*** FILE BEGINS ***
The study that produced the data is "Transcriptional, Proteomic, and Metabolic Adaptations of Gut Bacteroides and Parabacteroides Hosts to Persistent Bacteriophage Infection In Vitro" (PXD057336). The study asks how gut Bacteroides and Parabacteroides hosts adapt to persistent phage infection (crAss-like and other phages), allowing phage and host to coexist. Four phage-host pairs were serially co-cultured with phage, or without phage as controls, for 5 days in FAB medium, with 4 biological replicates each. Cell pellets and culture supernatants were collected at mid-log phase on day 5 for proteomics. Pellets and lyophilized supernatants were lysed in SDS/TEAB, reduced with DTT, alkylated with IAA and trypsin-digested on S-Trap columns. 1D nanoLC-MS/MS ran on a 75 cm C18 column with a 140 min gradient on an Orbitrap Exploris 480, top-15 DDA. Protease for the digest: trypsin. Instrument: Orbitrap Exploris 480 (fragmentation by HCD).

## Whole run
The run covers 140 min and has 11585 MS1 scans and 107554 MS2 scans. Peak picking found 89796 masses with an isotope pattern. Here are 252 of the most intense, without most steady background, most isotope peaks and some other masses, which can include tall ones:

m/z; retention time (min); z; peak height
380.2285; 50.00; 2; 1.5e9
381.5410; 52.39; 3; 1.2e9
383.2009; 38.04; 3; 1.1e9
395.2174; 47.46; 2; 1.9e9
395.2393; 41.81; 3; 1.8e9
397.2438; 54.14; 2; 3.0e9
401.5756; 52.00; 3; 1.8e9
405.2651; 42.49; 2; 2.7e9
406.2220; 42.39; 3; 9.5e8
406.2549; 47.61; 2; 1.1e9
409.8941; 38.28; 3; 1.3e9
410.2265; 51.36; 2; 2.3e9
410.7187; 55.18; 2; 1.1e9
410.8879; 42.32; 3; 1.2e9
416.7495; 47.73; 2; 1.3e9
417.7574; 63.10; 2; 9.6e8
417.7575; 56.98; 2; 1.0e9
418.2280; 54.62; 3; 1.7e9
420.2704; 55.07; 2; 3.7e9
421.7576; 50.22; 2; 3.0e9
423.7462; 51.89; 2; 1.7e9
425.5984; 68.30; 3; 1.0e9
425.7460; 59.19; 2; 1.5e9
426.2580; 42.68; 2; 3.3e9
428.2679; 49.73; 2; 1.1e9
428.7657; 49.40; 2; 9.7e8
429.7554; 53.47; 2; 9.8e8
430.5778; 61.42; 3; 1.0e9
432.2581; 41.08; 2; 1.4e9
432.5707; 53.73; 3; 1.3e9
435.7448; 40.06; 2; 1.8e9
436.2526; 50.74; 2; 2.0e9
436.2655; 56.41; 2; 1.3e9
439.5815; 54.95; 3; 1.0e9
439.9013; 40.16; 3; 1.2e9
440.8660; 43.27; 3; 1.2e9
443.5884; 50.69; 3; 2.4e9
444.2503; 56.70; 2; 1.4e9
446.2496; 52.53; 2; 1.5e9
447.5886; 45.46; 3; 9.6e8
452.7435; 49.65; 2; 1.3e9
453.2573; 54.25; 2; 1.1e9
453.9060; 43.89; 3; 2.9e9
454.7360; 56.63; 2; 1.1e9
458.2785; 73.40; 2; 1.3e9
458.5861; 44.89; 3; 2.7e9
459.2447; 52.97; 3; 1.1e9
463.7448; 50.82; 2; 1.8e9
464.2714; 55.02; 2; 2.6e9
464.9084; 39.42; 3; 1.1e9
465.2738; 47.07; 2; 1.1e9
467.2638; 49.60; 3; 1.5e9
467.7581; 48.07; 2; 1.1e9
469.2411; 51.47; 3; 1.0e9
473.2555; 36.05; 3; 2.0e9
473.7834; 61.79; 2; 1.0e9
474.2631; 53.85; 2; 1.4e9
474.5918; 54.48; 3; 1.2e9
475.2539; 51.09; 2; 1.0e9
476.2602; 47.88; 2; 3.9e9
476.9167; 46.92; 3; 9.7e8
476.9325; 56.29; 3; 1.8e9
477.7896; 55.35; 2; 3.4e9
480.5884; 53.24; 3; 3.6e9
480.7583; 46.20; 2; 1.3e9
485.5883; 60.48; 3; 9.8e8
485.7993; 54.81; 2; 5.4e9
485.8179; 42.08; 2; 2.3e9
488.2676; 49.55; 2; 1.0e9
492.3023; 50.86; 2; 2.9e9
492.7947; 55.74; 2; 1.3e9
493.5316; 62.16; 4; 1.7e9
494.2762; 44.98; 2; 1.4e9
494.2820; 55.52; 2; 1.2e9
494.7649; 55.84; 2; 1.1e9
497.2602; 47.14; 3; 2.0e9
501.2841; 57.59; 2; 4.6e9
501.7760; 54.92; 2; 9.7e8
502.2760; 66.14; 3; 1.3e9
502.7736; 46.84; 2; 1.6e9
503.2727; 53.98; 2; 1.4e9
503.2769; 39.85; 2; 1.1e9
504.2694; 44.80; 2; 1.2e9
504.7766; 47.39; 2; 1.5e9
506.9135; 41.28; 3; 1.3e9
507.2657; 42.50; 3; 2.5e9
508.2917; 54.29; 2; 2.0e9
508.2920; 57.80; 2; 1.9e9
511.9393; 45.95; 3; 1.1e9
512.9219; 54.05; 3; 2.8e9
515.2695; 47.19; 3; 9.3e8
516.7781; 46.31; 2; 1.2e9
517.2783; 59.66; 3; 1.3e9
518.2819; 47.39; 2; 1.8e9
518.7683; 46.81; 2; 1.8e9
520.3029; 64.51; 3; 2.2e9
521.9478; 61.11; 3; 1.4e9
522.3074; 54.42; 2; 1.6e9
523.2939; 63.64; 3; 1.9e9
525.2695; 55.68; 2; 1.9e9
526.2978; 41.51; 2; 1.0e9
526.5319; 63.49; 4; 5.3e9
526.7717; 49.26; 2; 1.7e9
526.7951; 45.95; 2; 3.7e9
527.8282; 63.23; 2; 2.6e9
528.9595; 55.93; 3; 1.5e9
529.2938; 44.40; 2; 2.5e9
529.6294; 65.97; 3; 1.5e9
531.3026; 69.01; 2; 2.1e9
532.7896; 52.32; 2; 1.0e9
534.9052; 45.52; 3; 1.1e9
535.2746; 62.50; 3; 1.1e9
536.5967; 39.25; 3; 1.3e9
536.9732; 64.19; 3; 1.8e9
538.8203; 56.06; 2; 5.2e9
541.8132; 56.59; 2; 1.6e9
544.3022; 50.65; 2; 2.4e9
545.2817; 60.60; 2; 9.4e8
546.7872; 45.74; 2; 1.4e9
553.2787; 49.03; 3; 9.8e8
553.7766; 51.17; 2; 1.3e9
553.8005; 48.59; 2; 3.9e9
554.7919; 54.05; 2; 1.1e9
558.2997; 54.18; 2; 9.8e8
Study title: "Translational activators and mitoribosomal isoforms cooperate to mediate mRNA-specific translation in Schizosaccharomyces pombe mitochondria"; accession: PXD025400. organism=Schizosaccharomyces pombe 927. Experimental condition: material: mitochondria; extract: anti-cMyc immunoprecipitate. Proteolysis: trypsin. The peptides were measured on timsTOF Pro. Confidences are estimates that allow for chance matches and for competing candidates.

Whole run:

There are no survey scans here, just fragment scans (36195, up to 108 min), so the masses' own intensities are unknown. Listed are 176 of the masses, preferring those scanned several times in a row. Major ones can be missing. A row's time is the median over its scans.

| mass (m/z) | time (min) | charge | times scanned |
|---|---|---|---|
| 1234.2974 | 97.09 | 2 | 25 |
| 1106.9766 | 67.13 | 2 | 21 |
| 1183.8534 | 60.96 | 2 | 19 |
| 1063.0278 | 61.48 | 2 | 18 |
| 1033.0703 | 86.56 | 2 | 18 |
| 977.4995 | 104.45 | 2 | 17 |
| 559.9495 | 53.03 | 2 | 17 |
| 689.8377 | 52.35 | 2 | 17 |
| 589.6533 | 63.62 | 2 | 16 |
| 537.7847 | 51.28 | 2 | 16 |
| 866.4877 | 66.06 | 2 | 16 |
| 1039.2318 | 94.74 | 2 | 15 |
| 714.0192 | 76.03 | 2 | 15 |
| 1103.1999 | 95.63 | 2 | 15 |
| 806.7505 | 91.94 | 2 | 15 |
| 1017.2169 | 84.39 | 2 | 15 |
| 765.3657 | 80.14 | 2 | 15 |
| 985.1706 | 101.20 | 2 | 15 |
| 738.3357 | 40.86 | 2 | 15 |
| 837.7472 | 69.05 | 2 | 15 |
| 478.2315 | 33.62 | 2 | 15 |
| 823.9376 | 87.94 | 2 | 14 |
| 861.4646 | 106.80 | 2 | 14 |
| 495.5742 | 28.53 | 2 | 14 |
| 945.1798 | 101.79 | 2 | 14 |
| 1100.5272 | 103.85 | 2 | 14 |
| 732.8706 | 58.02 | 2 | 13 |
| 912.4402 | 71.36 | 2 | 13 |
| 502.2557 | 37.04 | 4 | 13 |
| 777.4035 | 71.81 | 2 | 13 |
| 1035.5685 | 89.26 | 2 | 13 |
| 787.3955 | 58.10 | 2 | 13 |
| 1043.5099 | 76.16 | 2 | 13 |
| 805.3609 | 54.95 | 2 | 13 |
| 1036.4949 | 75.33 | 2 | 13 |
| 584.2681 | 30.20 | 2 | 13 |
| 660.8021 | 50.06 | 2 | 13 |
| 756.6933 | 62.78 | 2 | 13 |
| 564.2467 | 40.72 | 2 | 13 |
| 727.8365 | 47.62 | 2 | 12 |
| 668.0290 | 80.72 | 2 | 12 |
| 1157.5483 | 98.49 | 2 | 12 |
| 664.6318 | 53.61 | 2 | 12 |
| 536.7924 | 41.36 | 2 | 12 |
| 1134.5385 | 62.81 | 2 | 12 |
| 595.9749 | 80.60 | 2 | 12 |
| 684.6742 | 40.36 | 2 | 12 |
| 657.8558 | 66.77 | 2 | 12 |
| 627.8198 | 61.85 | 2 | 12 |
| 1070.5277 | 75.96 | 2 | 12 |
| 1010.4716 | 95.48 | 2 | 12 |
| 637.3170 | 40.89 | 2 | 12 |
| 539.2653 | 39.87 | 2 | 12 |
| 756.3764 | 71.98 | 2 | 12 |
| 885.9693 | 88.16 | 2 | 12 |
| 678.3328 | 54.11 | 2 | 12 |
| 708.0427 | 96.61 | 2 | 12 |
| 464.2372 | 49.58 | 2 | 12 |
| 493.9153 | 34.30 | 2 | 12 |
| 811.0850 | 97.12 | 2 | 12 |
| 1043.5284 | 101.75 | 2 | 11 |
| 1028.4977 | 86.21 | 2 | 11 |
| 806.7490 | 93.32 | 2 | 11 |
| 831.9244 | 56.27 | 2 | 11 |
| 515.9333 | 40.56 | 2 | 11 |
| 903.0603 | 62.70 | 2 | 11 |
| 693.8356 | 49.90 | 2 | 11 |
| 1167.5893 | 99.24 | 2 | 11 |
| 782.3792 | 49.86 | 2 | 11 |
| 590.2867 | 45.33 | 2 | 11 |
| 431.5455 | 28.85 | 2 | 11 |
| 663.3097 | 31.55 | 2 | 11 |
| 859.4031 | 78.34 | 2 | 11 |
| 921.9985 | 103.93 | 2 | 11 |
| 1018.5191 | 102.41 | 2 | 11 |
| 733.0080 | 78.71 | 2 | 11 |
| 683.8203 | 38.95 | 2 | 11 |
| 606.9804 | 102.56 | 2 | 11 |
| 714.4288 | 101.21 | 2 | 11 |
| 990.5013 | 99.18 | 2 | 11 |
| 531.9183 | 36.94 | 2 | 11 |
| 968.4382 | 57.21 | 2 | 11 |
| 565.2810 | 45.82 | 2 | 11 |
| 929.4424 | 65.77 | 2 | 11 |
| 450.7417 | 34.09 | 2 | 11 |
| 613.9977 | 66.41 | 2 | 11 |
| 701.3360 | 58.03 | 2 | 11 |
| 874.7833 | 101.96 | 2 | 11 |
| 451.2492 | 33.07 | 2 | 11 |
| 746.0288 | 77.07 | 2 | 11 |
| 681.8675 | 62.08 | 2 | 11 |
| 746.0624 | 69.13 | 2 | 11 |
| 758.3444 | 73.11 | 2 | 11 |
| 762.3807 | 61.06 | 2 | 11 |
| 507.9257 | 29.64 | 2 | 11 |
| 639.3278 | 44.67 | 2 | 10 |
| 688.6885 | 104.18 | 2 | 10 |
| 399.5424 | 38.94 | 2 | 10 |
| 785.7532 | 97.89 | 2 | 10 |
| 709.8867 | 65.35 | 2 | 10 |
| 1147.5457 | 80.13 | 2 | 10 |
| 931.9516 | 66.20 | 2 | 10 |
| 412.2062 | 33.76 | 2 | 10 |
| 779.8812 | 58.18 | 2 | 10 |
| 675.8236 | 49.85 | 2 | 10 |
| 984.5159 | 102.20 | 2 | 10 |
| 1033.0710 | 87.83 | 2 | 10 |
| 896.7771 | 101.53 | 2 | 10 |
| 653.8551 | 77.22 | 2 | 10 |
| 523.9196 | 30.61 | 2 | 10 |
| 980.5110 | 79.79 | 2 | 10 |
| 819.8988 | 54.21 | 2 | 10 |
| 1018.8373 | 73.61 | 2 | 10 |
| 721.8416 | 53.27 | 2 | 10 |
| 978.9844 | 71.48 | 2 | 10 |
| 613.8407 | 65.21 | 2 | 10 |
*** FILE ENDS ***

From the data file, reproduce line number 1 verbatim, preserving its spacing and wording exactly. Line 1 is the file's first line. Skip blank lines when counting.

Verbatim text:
The study that produced the data is "Transcriptional, Proteomic, and Metabolic Adaptations of Gut Bacteroides and Parabacteroides Hosts to Persistent Bacteriophage Infection In Vitro" (PXD057336). The study asks how gut Bacteroides and Parabacteroides hosts adapt to persistent phage infection (crAss-like and other phages), allowing phage and host to coexist. Four phage-host pairs were serially co-cultured with phage, or without phage as controls, for 5 days in FAB medium, with 4 biological replicates each. Cell pellets and culture supernatants were collected at mid-log phase on day 5 for proteomics. Pellets and lyophilized supernatants were lysed in SDS/TEAB, reduced with DTT, alkylated with IAA and trypsin-digested on S-Trap columns. 1D nanoLC-MS/MS ran on a 75 cm C18 column with a 140 min gradient on an Orbitrap Exploris 480, top-15 DDA. Protease for the digest: trypsin. Instrument: Orbitrap Exploris 480 (fragmentation by HCD).